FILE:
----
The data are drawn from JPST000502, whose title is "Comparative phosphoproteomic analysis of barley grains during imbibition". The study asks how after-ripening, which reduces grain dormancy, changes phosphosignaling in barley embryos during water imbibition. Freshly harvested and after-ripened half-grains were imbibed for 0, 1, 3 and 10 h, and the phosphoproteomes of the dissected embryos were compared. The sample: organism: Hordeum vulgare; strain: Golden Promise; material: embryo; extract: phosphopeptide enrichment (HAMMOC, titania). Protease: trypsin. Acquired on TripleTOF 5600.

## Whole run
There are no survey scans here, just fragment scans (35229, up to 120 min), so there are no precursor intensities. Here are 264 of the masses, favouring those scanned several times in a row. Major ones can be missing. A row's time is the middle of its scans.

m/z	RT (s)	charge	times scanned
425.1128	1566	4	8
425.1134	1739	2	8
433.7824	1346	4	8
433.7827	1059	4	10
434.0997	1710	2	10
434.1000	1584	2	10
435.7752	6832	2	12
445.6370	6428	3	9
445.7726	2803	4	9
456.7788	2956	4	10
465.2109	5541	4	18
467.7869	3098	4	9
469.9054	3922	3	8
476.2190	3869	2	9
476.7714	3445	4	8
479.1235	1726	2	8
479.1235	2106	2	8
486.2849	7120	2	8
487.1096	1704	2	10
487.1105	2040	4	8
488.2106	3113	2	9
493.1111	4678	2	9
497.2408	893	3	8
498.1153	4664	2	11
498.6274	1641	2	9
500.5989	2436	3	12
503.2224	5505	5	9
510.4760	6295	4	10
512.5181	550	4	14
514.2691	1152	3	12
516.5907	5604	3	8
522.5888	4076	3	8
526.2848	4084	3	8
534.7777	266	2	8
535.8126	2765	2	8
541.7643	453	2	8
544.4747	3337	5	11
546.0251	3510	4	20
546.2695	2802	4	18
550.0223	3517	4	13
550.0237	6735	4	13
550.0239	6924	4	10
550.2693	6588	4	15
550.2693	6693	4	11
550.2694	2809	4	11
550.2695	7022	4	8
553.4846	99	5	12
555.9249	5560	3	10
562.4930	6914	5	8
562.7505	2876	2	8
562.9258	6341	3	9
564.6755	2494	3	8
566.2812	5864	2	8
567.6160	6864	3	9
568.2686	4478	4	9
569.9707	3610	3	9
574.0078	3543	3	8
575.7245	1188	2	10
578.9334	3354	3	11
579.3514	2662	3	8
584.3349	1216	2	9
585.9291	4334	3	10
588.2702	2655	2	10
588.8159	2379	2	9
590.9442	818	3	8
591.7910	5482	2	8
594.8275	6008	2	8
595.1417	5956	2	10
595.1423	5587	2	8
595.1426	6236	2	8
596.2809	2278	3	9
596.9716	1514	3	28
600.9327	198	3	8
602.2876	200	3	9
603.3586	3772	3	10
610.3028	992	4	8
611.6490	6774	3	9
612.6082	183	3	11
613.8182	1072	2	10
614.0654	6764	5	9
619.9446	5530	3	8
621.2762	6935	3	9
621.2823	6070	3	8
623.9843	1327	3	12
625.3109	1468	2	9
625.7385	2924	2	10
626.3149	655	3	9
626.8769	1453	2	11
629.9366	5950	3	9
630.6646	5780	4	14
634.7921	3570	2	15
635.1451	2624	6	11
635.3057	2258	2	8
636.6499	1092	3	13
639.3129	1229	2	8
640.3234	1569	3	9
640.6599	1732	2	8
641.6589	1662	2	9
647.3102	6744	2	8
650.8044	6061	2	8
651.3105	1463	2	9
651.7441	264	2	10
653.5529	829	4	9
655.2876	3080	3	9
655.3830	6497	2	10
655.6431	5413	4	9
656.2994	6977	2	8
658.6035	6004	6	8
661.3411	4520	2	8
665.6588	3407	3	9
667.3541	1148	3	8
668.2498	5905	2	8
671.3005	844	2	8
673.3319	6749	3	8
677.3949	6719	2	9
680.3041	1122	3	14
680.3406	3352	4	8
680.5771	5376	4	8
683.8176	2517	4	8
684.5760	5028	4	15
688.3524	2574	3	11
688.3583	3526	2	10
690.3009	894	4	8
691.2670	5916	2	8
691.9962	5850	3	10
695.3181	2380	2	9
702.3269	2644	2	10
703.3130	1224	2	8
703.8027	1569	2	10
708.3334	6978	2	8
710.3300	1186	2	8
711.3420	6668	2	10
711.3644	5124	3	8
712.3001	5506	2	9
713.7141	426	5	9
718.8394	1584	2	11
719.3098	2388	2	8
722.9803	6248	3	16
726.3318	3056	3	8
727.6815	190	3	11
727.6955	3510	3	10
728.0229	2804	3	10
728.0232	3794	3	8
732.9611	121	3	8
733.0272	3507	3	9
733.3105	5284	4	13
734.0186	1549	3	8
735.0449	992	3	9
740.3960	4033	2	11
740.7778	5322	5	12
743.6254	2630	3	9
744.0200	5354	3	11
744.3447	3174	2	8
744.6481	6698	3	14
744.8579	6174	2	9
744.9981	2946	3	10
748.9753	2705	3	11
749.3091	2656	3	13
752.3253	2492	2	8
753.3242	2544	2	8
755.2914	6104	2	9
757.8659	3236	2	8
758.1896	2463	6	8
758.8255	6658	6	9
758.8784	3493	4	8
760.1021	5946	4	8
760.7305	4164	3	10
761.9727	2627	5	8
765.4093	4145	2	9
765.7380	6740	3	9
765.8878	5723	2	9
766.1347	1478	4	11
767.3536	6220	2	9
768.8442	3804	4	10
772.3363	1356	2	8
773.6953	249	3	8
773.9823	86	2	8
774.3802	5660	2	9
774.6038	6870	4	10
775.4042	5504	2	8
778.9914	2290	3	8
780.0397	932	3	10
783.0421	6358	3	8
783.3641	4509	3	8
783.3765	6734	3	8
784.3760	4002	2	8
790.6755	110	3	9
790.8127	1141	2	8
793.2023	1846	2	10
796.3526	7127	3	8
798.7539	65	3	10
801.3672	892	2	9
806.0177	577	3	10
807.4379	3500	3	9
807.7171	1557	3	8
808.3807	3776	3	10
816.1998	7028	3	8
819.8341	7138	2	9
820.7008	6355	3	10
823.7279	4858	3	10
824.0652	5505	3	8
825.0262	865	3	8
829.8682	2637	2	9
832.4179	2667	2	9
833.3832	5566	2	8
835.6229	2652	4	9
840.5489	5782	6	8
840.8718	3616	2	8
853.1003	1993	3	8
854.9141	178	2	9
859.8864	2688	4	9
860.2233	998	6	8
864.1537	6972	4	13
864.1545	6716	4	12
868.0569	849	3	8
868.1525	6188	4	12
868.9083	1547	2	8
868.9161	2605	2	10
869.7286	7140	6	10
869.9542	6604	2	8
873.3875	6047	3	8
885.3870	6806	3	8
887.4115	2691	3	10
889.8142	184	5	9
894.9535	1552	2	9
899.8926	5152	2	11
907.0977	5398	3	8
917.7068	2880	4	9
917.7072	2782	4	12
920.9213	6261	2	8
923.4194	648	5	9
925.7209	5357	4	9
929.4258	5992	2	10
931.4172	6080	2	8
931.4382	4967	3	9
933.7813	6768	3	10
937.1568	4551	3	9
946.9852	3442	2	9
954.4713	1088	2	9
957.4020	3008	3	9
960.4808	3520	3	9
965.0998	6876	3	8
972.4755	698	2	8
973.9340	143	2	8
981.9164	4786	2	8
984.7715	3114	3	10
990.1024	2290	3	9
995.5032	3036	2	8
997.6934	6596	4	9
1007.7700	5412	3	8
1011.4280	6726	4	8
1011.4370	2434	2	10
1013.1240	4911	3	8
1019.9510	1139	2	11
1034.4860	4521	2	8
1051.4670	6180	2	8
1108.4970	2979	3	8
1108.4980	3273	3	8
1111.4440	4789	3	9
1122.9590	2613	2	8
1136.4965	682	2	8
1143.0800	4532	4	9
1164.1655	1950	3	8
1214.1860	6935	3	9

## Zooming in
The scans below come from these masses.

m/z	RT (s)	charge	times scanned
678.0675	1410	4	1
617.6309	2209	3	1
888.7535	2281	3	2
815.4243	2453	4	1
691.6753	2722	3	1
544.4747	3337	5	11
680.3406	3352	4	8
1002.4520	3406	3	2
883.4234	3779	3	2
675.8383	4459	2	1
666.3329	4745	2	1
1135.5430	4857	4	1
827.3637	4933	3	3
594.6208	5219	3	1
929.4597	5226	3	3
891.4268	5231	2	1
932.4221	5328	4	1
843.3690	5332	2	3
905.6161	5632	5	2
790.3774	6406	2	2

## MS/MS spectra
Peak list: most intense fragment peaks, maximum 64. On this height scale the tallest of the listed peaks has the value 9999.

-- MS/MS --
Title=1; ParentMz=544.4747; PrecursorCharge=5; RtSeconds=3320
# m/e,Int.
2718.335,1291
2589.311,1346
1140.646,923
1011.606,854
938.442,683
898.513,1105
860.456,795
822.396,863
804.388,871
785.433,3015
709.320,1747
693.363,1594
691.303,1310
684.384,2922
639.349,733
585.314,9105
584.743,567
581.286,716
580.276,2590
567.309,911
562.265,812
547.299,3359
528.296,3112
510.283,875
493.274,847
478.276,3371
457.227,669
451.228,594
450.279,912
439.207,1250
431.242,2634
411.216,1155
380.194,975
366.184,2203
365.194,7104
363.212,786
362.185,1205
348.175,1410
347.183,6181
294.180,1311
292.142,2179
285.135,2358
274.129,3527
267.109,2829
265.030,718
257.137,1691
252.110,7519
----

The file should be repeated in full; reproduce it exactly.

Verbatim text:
The data are drawn from JPST000502, whose title is "Comparative phosphoproteomic analysis of barley grains during imbibition". The study asks how after-ripening, which reduces grain dormancy, changes phosphosignaling in barley embryos during water imbibition. Freshly harvested and after-ripened half-grains were imbibed for 0, 1, 3 and 10 h, and the phosphoproteomes of the dissected embryos were compared. The sample: organism: Hordeum vulgare; strain: Golden Promise; material: embryo; extract: phosphopeptide enrichment (HAMMOC, titania). Protease: trypsin. Acquired on TripleTOF 5600.

## Whole run
There are no survey scans here, just fragment scans (35229, up to 120 min), so there are no precursor intensities. Here are 264 of the masses, favouring those scanned several times in a row. Major ones can be missing. A row's time is the middle of its scans.

m/z	RT (s)	charge	times scanned
425.1128	1566	4	8
425.1134	1739	2	8
433.7824	1346	4	8
433.7827	1059	4	10
434.0997	1710	2	10
434.1000	1584	2	10
435.7752	6832	2	12
445.6370	6428	3	9
445.7726	2803	4	9
456.7788	2956	4	10
465.2109	5541	4	18
467.7869	3098	4	9
469.9054	3922	3	8
476.2190	3869	2	9
476.7714	3445	4	8
479.1235	1726	2	8
479.1235	2106	2	8
486.2849	7120	2	8
487.1096	1704	2	10
487.1105	2040	4	8
488.2106	3113	2	9
493.1111	4678	2	9
497.2408	893	3	8
498.1153	4664	2	11
498.6274	1641	2	9
500.5989	2436	3	12
503.2224	5505	5	9
510.4760	6295	4	10
512.5181	550	4	14
514.2691	1152	3	12
516.5907	5604	3	8
522.5888	4076	3	8
526.2848	4084	3	8
534.7777	266	2	8
535.8126	2765	2	8
541.7643	453	2	8
544.4747	3337	5	11
546.0251	3510	4	20
546.2695	2802	4	18
550.0223	3517	4	13
550.0237	6735	4	13
550.0239	6924	4	10
550.2693	6588	4	15
550.2693	6693	4	11
550.2694	2809	4	11
550.2695	7022	4	8
553.4846	99	5	12
555.9249	5560	3	10
562.4930	6914	5	8
562.7505	2876	2	8
562.9258	6341	3	9
564.6755	2494	3	8
566.2812	5864	2	8
567.6160	6864	3	9
568.2686	4478	4	9
569.9707	3610	3	9
574.0078	3543	3	8
575.7245	1188	2	10
578.9334	3354	3	11
579.3514	2662	3	8
584.3349	1216	2	9
585.9291	4334	3	10
588.2702	2655	2	10
588.8159	2379	2	9
590.9442	818	3	8
591.7910	5482	2	8
594.8275	6008	2	8
595.1417	5956	2	10
595.1423	5587	2	8
595.1426	6236	2	8
596.2809	2278	3	9
596.9716	1514	3	28
600.9327	198	3	8
602.2876	200	3	9
603.3586	3772	3	10
610.3028	992	4	8
611.6490	6774	3	9
612.6082	183	3	11
613.8182	1072	2	10
614.0654	6764	5	9
619.9446	5530	3	8
621.2762	6935	3	9
621.2823	6070	3	8
623.9843	1327	3	12
625.3109	1468	2	9
625.7385	2924	2	10
626.3149	655	3	9
626.8769	1453	2	11
629.9366	5950	3	9
630.6646	5780	4	14
634.7921	3570	2	15
635.1451	2624	6	11
635.3057	2258	2	8
636.6499	1092	3	13
639.3129	1229	2	8
640.3234	1569	3	9
640.6599	1732	2	8
641.6589	1662	2	9
647.3102	6744	2	8
650.8044	6061	2	8
651.3105	1463	2	9
651.7441	264	2	10
653.5529	829	4	9
655.2876	3080	3	9
655.3830	6497	2	10
655.6431	5413	4	9
656.2994	6977	2	8
658.6035	6004	6	8
661.3411	4520	2	8
665.6588	3407	3	9
667.3541	1148	3	8
668.2498	5905	2	8
671.3005	844	2	8
673.3319	6749	3	8
677.3949	6719	2	9
680.3041	1122	3	14
680.3406	3352	4	8
680.5771	5376	4	8
683.8176	2517	4	8
684.5760	5028	4	15
688.3524	2574	3	11
688.3583	3526	2	10
690.3009	894	4	8
691.2670	5916	2	8
691.9962	5850	3	10
695.3181	2380	2	9
702.3269	2644	2	10
703.3130	1224	2	8
703.8027	1569	2	10
708.3334	6978	2	8
710.3300	1186	2	8
711.3420	6668	2	10
711.3644	5124	3	8
712.3001	5506	2	9
713.7141	426	5	9
718.8394	1584	2	11
719.3098	2388	2	8
722.9803	6248	3	16
726.3318	3056	3	8
727.6815	190	3	11
727.6955	3510	3	10
728.0229	2804	3	10
728.0232	3794	3	8
732.9611	121	3	8
733.0272	3507	3	9
733.3105	5284	4	13
734.0186	1549	3	8
735.0449	992	3	9
740.3960	4033	2	11
740.7778	5322	5	12
743.6254	2630	3	9
744.0200	5354	3	11
744.3447	3174	2	8
744.6481	6698	3	14
744.8579	6174	2	9
744.9981	2946	3	10
748.9753	2705	3	11
749.3091	2656	3	13
752.3253	2492	2	8
753.3242	2544	2	8
755.2914	6104	2	9
757.8659	3236	2	8
758.1896	2463	6	8
758.8255	6658	6	9
758.8784	3493	4	8
760.1021	5946	4	8
760.7305	4164	3	10
761.9727	2627	5	8
765.4093	4145	2	9
765.7380	6740	3	9
765.8878	5723	2	9
766.1347	1478	4	11
767.3536	6220	2	9
768.8442	3804	4	10
772.3363	1356	2	8
773.6953	249	3	8
773.9823	86	2	8
774.3802	5660	2	9
774.6038	6870	4	10
775.4042	5504	2	8
778.9914	2290	3	8
780.0397	932	3	10
783.0421	6358	3	8
783.3641	4509	3	8
783.3765	6734	3	8
784.3760	4002	2	8
790.6755	110	3	9
790.8127	1141	2	8
793.2023	1846	2	10
796.3526	7127	3	8
798.7539	65	3	10
801.3672	892	2	9
806.0177	577	3	10
807.4379	3500	3	9
807.7171	1557	3	8
808.3807	3776	3	10
816.1998	7028	3	8
819.8341	7138	2	9
820.7008	6355	3	10
823.7279	4858	3	10
824.0652	5505	3	8
825.0262	865	3	8
829.8682	2637	2	9
832.4179	2667	2	9
833.3832	5566	2	8
835.6229	2652	4	9
840.5489	5782	6	8
840.8718	3616	2	8
853.1003	1993	3	8
854.9141	178	2	9
859.8864	2688	4	9
860.2233	998	6	8
864.1537	6972	4	13
864.1545	6716	4	12
868.0569	849	3	8
868.1525	6188	4	12
868.9083	1547	2	8
868.9161	2605	2	10
869.7286	7140	6	10
869.9542	6604	2	8
873.3875	6047	3	8
885.3870	6806	3	8
887.4115	2691	3	10
889.8142	184	5	9
894.9535	1552	2	9
899.8926	5152	2	11
907.0977	5398	3	8
917.7068	2880	4	9
917.7072	2782	4	12
920.9213	6261	2	8
923.4194	648	5	9
925.7209	5357	4	9
929.4258	5992	2	10
931.4172	6080	2	8
931.4382	4967	3	9
933.7813	6768	3	10
937.1568	4551	3	9
946.9852	3442	2	9
954.4713	1088	2	9
957.4020	3008	3	9
960.4808	3520	3	9
965.0998	6876	3	8
972.4755	698	2	8
973.9340	143	2	8
981.9164	4786	2	8
984.7715	3114	3	10
990.1024	2290	3	9
995.5032	3036	2	8
997.6934	6596	4	9
1007.7700	5412	3	8
1011.4280	6726	4	8
1011.4370	2434	2	10
1013.1240	4911	3	8
1019.9510	1139	2	11
1034.4860	4521	2	8
1051.4670	6180	2	8
1108.4970	2979	3	8
1108.4980	3273	3	8
1111.4440	4789	3	9
1122.9590	2613	2	8
1136.4965	682	2	8
1143.0800	4532	4	9
1164.1655	1950	3	8
1214.1860	6935	3	9

## Zooming in
The scans below come from these masses.

m/z	RT (s)	charge	times scanned
678.0675	1410	4	1
617.6309	2209	3	1
888.7535	2281	3	2
815.4243	2453	4	1
691.6753	2722	3	1
544.4747	3337	5	11
680.3406	3352	4	8
1002.4520	3406	3	2
883.4234	3779	3	2
675.8383	4459	2	1
666.3329	4745	2	1
1135.5430	4857	4	1
827.3637	4933	3	3
594.6208	5219	3	1
929.4597	5226	3	3
891.4268	5231	2	1
932.4221	5328	4	1
843.3690	5332	2	3
905.6161	5632	5	2
790.3774	6406	2	2

## MS/MS spectra
Peak list: most intense fragment peaks, maximum 64. On this height scale the tallest of the listed peaks has the value 9999.

-- MS/MS --
Title=1; ParentMz=544.4747; PrecursorCharge=5; RtSeconds=3320
# m/e,Int.
2718.335,1291
2589.311,1346
1140.646,923
1011.606,854
938.442,683
898.513,1105
860.456,795
822.396,863
804.388,871
785.433,3015
709.320,1747
693.363,1594
691.303,1310
684.384,2922
639.349,733
585.314,9105
584.743,567
581.286,716
580.276,2590
567.309,911
562.265,812
547.299,3359
528.296,3112
510.283,875
493.274,847
478.276,3371
457.227,669
451.228,594
450.279,912
439.207,1250
431.242,2634
411.216,1155
380.194,975
366.184,2203
365.194,7104
363.212,786
362.185,1205
348.175,1410
347.183,6181
294.180,1311
292.142,2179
285.135,2358
274.129,3527
267.109,2829
265.030,718
257.137,1691
252.110,7519